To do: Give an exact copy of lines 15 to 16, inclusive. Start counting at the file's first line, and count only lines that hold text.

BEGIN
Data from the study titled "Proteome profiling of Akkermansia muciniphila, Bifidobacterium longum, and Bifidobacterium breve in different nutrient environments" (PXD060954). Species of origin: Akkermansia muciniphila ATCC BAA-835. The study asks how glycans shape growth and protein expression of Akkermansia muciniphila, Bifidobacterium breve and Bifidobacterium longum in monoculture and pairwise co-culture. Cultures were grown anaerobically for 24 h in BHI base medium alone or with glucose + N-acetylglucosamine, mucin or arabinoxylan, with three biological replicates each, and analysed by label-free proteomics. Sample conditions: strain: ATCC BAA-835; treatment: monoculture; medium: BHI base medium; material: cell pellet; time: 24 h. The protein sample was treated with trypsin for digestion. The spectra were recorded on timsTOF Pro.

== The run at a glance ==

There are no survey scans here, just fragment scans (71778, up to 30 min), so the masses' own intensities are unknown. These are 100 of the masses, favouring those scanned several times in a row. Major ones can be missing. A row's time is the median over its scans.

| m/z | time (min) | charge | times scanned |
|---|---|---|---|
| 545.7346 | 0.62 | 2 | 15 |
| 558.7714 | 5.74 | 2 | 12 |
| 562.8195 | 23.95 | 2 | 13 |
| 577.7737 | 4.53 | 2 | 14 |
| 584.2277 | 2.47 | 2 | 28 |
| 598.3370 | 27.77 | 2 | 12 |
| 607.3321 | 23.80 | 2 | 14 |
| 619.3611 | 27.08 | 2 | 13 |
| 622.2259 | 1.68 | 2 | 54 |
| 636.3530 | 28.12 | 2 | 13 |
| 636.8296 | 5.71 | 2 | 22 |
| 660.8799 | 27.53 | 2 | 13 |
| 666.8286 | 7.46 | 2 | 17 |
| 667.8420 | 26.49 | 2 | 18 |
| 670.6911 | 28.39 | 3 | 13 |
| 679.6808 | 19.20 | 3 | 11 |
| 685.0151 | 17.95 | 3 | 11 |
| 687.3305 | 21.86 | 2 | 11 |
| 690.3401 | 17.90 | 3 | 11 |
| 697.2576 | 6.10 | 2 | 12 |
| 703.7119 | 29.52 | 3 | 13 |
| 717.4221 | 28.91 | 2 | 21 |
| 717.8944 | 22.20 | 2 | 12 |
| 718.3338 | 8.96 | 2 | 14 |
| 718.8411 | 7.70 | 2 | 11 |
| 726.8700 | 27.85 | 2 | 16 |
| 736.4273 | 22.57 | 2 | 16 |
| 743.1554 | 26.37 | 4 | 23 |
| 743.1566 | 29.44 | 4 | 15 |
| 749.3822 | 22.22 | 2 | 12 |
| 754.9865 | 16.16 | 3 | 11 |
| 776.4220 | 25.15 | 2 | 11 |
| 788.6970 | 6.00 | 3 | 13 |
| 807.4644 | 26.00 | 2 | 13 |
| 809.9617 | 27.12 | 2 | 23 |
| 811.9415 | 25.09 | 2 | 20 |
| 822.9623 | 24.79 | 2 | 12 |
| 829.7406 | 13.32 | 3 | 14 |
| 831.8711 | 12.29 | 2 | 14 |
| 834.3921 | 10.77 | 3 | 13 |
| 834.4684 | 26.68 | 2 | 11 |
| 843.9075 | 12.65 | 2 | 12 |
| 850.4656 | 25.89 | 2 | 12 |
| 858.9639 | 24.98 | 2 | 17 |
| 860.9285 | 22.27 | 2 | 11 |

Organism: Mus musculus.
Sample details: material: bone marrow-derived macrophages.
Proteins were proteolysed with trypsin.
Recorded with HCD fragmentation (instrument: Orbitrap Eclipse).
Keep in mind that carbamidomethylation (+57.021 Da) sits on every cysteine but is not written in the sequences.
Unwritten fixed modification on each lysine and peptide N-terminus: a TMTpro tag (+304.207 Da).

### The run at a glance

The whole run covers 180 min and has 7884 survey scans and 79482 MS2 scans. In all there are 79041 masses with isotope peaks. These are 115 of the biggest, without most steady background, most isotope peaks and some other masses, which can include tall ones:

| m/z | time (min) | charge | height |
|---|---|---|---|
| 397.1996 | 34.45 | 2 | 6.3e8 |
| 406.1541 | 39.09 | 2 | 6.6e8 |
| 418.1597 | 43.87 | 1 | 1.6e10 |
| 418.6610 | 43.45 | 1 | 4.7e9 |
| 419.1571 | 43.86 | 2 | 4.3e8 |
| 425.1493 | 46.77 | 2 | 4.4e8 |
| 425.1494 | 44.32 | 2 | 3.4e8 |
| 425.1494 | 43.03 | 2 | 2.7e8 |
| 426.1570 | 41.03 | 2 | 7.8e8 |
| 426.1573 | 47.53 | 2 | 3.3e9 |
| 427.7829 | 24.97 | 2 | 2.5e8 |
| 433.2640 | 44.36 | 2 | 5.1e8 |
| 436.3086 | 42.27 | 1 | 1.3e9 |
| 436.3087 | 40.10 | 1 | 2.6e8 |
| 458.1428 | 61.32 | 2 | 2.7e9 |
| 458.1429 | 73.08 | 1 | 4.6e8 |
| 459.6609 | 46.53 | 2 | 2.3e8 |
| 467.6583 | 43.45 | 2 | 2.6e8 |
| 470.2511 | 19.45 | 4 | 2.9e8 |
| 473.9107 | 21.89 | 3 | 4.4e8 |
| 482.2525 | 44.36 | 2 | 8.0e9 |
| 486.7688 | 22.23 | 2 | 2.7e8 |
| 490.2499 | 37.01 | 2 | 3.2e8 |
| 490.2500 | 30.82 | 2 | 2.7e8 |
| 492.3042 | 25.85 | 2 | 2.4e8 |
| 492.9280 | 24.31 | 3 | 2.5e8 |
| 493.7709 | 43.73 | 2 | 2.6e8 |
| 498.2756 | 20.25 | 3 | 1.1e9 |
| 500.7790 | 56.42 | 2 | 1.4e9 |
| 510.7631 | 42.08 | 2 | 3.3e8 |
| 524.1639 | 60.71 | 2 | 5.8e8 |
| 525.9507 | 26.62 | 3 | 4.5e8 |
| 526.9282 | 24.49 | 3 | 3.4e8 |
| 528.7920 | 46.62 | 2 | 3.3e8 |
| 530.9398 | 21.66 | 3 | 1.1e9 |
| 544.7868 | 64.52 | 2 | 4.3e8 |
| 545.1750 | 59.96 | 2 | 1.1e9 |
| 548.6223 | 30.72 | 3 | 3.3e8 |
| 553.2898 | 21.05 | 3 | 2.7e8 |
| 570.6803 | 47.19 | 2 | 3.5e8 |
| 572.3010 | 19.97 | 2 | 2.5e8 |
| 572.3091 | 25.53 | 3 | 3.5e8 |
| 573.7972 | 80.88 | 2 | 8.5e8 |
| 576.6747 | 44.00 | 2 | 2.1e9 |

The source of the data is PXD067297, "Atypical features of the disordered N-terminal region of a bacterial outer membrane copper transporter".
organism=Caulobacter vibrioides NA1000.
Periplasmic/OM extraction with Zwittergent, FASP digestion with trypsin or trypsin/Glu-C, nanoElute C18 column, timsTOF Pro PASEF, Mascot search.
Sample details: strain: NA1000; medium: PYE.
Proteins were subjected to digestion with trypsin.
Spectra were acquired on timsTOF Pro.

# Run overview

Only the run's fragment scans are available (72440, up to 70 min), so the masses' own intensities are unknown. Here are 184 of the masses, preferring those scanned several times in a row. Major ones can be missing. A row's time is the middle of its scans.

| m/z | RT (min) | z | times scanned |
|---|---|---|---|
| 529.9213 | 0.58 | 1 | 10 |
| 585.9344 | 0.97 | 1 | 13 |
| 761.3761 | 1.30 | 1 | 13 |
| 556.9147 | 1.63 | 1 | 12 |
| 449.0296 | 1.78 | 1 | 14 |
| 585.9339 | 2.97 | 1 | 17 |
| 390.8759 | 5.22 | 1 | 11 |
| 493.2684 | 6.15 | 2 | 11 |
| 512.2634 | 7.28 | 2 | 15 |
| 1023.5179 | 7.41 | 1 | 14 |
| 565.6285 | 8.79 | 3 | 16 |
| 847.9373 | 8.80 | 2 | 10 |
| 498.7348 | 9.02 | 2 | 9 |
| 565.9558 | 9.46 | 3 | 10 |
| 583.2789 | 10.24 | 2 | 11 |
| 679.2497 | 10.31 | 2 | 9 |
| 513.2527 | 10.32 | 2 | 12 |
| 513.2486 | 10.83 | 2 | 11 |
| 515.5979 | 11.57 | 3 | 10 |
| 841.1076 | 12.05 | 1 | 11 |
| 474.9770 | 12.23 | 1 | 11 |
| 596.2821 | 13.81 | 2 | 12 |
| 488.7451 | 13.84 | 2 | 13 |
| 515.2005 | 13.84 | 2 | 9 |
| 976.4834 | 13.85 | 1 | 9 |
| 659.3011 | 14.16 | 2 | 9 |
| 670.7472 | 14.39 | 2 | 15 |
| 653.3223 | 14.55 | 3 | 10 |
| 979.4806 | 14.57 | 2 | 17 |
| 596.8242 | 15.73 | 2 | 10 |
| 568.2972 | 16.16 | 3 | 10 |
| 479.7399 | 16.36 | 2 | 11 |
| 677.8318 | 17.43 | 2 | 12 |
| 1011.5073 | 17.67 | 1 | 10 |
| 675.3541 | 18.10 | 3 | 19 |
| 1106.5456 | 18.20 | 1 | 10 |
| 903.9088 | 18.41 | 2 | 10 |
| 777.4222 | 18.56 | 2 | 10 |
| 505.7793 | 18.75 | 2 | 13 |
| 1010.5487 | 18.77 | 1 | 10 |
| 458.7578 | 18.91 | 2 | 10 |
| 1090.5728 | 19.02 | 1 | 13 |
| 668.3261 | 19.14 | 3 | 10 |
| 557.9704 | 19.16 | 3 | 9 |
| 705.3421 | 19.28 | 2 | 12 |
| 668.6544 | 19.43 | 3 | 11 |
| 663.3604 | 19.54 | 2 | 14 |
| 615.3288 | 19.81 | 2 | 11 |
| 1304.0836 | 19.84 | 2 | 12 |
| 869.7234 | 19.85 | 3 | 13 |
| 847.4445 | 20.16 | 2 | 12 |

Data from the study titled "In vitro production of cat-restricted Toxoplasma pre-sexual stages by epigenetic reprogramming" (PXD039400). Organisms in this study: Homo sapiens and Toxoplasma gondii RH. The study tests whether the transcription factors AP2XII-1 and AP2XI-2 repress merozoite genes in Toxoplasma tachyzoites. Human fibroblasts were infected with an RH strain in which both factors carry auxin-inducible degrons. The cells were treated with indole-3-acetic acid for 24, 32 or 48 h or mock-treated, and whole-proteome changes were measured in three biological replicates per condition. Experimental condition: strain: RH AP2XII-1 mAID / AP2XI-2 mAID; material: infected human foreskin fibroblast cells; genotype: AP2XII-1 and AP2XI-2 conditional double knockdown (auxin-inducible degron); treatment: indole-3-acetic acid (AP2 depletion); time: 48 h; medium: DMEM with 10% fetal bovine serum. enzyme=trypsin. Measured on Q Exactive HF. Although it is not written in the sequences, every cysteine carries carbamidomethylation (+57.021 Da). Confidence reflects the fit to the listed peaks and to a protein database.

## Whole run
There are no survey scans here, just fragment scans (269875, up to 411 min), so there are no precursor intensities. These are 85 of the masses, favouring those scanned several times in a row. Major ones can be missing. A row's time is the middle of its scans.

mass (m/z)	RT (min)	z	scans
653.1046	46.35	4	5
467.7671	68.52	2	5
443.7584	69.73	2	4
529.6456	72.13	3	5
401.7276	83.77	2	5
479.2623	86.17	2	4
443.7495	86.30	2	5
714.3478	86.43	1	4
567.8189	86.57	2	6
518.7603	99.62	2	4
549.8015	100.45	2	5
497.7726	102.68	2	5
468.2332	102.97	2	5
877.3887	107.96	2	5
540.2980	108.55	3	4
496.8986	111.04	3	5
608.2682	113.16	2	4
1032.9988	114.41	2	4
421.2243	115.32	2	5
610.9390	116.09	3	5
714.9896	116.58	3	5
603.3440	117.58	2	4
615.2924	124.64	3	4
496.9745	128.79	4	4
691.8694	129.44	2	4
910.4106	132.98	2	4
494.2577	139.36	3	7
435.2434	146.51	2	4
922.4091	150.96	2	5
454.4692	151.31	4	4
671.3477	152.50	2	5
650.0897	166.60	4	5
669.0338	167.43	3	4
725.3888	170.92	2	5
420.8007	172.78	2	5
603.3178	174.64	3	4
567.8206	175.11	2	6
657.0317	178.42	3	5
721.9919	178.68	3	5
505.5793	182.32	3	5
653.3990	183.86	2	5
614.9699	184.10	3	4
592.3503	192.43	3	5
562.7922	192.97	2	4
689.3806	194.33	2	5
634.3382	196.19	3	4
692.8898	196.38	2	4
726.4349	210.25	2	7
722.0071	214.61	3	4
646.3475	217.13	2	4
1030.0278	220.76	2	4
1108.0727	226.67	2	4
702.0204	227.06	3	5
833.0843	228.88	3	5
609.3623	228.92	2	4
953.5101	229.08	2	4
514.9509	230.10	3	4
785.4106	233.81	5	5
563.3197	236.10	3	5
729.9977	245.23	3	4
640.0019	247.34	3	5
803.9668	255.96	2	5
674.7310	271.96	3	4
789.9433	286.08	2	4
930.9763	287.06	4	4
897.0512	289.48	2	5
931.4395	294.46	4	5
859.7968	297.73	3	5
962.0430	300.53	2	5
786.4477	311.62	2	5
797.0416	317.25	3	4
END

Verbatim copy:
| 636.3530 | 28.12 | 2 | 13 |
| 636.8296 | 5.71 | 2 | 22 |